Cleanliness is next to squeamishness
Forgetting about modesty in an Istanbul bathhouseBY PATRICIA DONOVAN
On my way back to the spice market for another fix of fresh Turkish delight, I passed the old bathhouse. I had to go in. You can't spend a week in Istanbul without having a Turkish bath.
Just down the road from the Haghia Sophia and the Blue Mosque is the Cagaloglu bathhouse, a building so inconspicuous I might have missed it. I step through an old wrought-iron gate and enter a wooden door to a courtyard once opulent but now in need of repair. Built by Sultan Mahmut I, the Cagaloglu has been here for more than 300 years, one of only two original bathhouses left in Istanbul.
A notice at the reception says if I pass up the opportunity for a bath here, I'll never know what it is like to be clean. I hand over 28 Euro ($70) for a full body scrub, hair wash and massage.
I enter a large hexagonal room lined with little cubicles built from carved wooden panels and etched glass. The panels are only waist high. I would have welcomed more privacy. After taking off my clothes, I wrap myself in an old cotton towel - I wished it wasn't quite so short - and emerge to find Ishnu waiting for me, and leading the way to the inner sanctum of the women's bathroom. It's a glorious, cavernous room of pale-grey marble with sweating columns and a vast dome dotted with tiny star-shaped holes.
Ishnu leads me to one of a dozen little platforms around the edge of the room, each with its own marble basin, called a kurna. She takes my towel and hands me a tas, a small brass bowl with which I pour warm water over myself for 10 minutes.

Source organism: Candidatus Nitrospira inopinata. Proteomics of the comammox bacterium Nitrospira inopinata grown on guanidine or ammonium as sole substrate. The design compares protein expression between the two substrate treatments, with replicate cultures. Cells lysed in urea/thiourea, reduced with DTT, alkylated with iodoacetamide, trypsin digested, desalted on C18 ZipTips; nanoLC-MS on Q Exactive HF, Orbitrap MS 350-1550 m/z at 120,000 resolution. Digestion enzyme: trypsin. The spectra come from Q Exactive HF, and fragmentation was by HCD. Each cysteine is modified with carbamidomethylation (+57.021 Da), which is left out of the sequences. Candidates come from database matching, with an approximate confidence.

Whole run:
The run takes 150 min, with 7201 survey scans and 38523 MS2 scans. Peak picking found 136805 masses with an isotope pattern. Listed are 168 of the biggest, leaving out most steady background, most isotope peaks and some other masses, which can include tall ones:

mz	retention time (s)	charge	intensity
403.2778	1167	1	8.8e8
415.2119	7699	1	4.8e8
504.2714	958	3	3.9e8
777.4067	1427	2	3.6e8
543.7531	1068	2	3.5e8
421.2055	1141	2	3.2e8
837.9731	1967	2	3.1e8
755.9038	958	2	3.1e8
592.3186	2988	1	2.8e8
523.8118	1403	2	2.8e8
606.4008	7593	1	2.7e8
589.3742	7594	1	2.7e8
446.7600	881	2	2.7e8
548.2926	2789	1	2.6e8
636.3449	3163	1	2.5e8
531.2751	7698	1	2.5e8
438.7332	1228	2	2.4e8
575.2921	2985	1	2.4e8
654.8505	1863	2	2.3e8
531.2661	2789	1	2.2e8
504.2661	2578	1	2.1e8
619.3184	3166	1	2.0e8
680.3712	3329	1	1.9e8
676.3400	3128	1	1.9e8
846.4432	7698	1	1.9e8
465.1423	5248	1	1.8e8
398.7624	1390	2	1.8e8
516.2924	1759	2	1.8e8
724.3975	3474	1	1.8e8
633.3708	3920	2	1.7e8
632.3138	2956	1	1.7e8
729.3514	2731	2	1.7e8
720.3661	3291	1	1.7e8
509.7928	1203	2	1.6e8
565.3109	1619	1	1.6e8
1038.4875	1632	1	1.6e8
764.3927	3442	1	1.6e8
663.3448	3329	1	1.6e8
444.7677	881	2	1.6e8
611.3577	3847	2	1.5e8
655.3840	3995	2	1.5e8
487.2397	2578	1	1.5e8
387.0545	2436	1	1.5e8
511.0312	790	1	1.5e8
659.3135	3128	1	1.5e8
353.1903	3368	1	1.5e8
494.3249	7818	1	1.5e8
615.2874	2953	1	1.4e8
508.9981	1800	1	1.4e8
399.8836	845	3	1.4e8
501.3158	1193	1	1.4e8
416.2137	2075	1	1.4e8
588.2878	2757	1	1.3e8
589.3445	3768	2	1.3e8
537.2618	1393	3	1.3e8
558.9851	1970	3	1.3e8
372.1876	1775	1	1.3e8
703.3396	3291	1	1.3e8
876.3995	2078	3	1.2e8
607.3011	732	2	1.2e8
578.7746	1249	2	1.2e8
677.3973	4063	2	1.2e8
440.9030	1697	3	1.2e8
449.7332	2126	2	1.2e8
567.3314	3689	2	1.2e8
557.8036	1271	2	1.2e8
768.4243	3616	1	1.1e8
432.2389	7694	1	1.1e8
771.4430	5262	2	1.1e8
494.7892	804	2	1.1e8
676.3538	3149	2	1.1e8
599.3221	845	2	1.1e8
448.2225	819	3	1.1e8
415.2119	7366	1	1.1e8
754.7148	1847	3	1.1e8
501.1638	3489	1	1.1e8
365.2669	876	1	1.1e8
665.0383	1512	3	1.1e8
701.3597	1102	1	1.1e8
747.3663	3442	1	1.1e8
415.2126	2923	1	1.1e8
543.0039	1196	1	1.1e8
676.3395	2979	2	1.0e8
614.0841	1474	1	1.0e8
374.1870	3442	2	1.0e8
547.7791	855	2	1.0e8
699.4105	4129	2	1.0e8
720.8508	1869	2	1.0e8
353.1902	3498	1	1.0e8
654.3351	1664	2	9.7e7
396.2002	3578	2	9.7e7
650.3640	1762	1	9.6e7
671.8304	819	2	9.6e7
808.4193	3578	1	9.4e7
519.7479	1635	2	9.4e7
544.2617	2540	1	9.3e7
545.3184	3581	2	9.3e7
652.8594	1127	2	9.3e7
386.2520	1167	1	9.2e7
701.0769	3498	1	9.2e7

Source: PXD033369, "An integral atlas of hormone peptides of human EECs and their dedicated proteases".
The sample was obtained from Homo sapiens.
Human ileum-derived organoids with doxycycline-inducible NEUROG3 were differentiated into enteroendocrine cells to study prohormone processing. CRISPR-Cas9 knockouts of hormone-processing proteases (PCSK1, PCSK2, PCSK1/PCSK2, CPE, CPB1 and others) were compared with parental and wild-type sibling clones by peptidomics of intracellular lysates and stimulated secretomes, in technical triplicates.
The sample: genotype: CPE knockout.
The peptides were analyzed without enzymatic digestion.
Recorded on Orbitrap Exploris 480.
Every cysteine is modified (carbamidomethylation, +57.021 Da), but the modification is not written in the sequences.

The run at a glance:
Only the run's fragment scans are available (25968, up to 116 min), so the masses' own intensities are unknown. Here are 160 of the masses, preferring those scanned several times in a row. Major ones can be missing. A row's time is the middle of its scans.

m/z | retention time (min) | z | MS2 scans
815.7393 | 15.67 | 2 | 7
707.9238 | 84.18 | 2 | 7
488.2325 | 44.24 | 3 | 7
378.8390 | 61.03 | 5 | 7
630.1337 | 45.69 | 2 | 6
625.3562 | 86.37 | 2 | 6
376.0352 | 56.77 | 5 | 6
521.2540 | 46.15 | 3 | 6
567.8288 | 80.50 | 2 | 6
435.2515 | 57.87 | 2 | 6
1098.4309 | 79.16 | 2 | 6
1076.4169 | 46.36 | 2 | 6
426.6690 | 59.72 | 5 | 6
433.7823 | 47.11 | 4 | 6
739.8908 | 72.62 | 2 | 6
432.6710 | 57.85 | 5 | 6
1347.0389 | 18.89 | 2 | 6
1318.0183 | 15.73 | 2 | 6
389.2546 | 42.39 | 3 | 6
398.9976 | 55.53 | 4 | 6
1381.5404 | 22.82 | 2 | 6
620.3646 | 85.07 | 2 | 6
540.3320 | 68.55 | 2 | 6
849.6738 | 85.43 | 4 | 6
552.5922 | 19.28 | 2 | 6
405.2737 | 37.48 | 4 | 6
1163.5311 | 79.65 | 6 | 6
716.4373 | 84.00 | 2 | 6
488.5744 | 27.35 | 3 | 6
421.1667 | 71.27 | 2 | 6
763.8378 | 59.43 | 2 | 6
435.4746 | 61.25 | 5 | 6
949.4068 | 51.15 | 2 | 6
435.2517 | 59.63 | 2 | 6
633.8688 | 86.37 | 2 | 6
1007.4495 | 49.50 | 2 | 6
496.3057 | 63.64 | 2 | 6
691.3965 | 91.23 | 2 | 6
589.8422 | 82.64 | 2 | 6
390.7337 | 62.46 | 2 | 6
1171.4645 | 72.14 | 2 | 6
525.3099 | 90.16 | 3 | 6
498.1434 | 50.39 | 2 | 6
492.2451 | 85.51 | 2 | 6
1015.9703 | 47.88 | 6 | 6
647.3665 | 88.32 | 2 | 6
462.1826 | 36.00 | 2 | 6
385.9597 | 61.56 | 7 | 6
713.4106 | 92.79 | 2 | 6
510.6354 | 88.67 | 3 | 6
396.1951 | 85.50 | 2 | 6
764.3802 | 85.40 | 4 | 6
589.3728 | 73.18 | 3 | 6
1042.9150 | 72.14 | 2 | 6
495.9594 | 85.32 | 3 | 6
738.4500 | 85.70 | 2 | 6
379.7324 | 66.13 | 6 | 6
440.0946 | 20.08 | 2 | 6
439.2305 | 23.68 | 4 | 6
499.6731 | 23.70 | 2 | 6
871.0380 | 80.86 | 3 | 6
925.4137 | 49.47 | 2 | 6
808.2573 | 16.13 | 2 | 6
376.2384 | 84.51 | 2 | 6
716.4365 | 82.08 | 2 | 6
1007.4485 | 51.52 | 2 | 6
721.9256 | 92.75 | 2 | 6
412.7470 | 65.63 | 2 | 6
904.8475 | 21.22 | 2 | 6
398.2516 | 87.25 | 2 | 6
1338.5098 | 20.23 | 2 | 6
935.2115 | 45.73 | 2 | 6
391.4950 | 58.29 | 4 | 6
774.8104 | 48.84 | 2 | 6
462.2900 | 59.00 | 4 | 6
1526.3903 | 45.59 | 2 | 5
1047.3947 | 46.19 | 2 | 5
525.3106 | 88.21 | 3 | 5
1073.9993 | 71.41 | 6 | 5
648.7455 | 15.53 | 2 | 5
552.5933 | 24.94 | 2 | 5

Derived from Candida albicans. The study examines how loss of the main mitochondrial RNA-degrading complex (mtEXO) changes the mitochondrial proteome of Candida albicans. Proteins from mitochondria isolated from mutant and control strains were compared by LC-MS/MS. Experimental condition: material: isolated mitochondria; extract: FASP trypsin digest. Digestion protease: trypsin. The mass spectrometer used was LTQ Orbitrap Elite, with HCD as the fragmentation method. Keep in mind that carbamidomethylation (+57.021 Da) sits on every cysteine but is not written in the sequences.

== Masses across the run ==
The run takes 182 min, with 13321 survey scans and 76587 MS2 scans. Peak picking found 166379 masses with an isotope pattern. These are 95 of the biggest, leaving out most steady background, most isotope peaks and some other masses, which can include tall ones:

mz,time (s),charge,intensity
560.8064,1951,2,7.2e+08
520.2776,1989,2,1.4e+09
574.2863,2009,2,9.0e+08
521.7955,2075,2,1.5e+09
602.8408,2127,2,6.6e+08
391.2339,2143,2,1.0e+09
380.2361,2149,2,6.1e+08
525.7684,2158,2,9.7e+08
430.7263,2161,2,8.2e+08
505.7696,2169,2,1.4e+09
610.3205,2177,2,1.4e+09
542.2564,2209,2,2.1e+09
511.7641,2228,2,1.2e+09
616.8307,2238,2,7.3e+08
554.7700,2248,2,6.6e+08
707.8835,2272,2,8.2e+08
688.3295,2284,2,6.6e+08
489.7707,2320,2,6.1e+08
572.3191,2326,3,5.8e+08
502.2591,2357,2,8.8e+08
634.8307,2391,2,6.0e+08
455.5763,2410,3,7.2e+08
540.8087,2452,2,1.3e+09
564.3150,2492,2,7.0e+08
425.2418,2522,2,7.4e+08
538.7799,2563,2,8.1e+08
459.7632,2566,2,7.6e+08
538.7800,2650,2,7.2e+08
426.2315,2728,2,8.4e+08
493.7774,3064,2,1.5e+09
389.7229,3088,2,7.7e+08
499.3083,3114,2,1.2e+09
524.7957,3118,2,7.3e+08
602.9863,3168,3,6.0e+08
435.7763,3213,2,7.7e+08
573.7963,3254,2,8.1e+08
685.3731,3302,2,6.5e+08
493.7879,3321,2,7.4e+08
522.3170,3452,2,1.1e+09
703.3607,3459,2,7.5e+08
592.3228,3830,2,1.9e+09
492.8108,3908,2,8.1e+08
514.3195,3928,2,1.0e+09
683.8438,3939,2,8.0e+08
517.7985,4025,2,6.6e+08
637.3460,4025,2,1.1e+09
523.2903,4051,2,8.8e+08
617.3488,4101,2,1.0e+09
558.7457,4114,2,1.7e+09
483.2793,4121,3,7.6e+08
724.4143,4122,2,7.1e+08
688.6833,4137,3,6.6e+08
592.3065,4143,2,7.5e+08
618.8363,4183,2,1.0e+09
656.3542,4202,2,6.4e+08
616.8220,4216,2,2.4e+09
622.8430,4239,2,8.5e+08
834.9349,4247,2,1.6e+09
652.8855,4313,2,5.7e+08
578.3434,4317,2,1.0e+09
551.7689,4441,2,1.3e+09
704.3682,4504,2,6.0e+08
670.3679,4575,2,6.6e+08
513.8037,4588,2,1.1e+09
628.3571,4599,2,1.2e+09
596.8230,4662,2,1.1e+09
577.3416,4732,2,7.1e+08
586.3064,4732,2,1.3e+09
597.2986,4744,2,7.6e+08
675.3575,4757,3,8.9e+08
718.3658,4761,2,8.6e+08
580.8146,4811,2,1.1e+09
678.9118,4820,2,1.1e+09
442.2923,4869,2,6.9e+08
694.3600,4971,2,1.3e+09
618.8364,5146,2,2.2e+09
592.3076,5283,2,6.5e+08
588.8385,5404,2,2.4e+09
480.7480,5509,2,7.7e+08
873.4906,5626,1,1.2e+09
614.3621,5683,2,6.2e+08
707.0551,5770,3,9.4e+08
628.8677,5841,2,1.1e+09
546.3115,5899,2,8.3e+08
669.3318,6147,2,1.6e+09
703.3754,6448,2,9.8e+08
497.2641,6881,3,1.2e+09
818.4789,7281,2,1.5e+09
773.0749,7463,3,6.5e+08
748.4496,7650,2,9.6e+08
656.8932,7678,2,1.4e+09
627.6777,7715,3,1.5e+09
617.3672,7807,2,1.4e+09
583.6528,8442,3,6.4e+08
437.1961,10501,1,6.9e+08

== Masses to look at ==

I lie naked on a huge marble slab in the middle of the room and wait while Ishnu removes her clothes, briefly washes and puts on a huge floral swimsuit. Then she takes a large bowl of soapy water and a kese, a coarse cloth mitt, and proceeds to scrub me. I feel her pleasure in the job. Soaked and covered in foam, I slip and slither across the marble slab, Ishnu pulling me back against her enormous bosom for more vigorous scouring.
After 15 minutes of this, I return to my kurna to rinse off and relax in the steamy room. I'm one of only three women in the bathhouse, all of us tourists. During the Ottoman Empire days, when there were more than 4000 private and 300 public baths in Istanbul, it would have been full.
The Turkish bathhouse, the hamam, has been an institution since the days of the Romans, who passed the tradition on to the Byzantines and then to the Turks. Water shortage made hamams an important public utility, but they were also an essential place for social interaction. Locals went to celebrate significant events: to exchange vows, to bathe before a wedding, usually with food and music, or to participate in a circumcision ceremony. The hamam was where you took house guests as a gesture of hospitality.
Bathhouses were particularly important for women because they were usually their only source of community. It has been said that during the Ottoman times, if a man refused his wife money for a weekly session, she was entitled to divorce him. Once, it cost a man his life to be found in the women's section of the hamam.
Ishnu beckons me back to the marble slab, armed with a bowl full of blue and green almond-scented soaps and what looks like the hairy end of an old jute mop. She swishes it around the bowl and proceeds to beat me all over. Then she gives me a full body massage.
My bath ends resting against Ishnu's breasts as she washes my hair and massages my face, joyfully oblivious to my panicky gasps for air. She makes me feel like a baby and very, very clean. I emerge rejuvenated.
- © Fairfax NZ News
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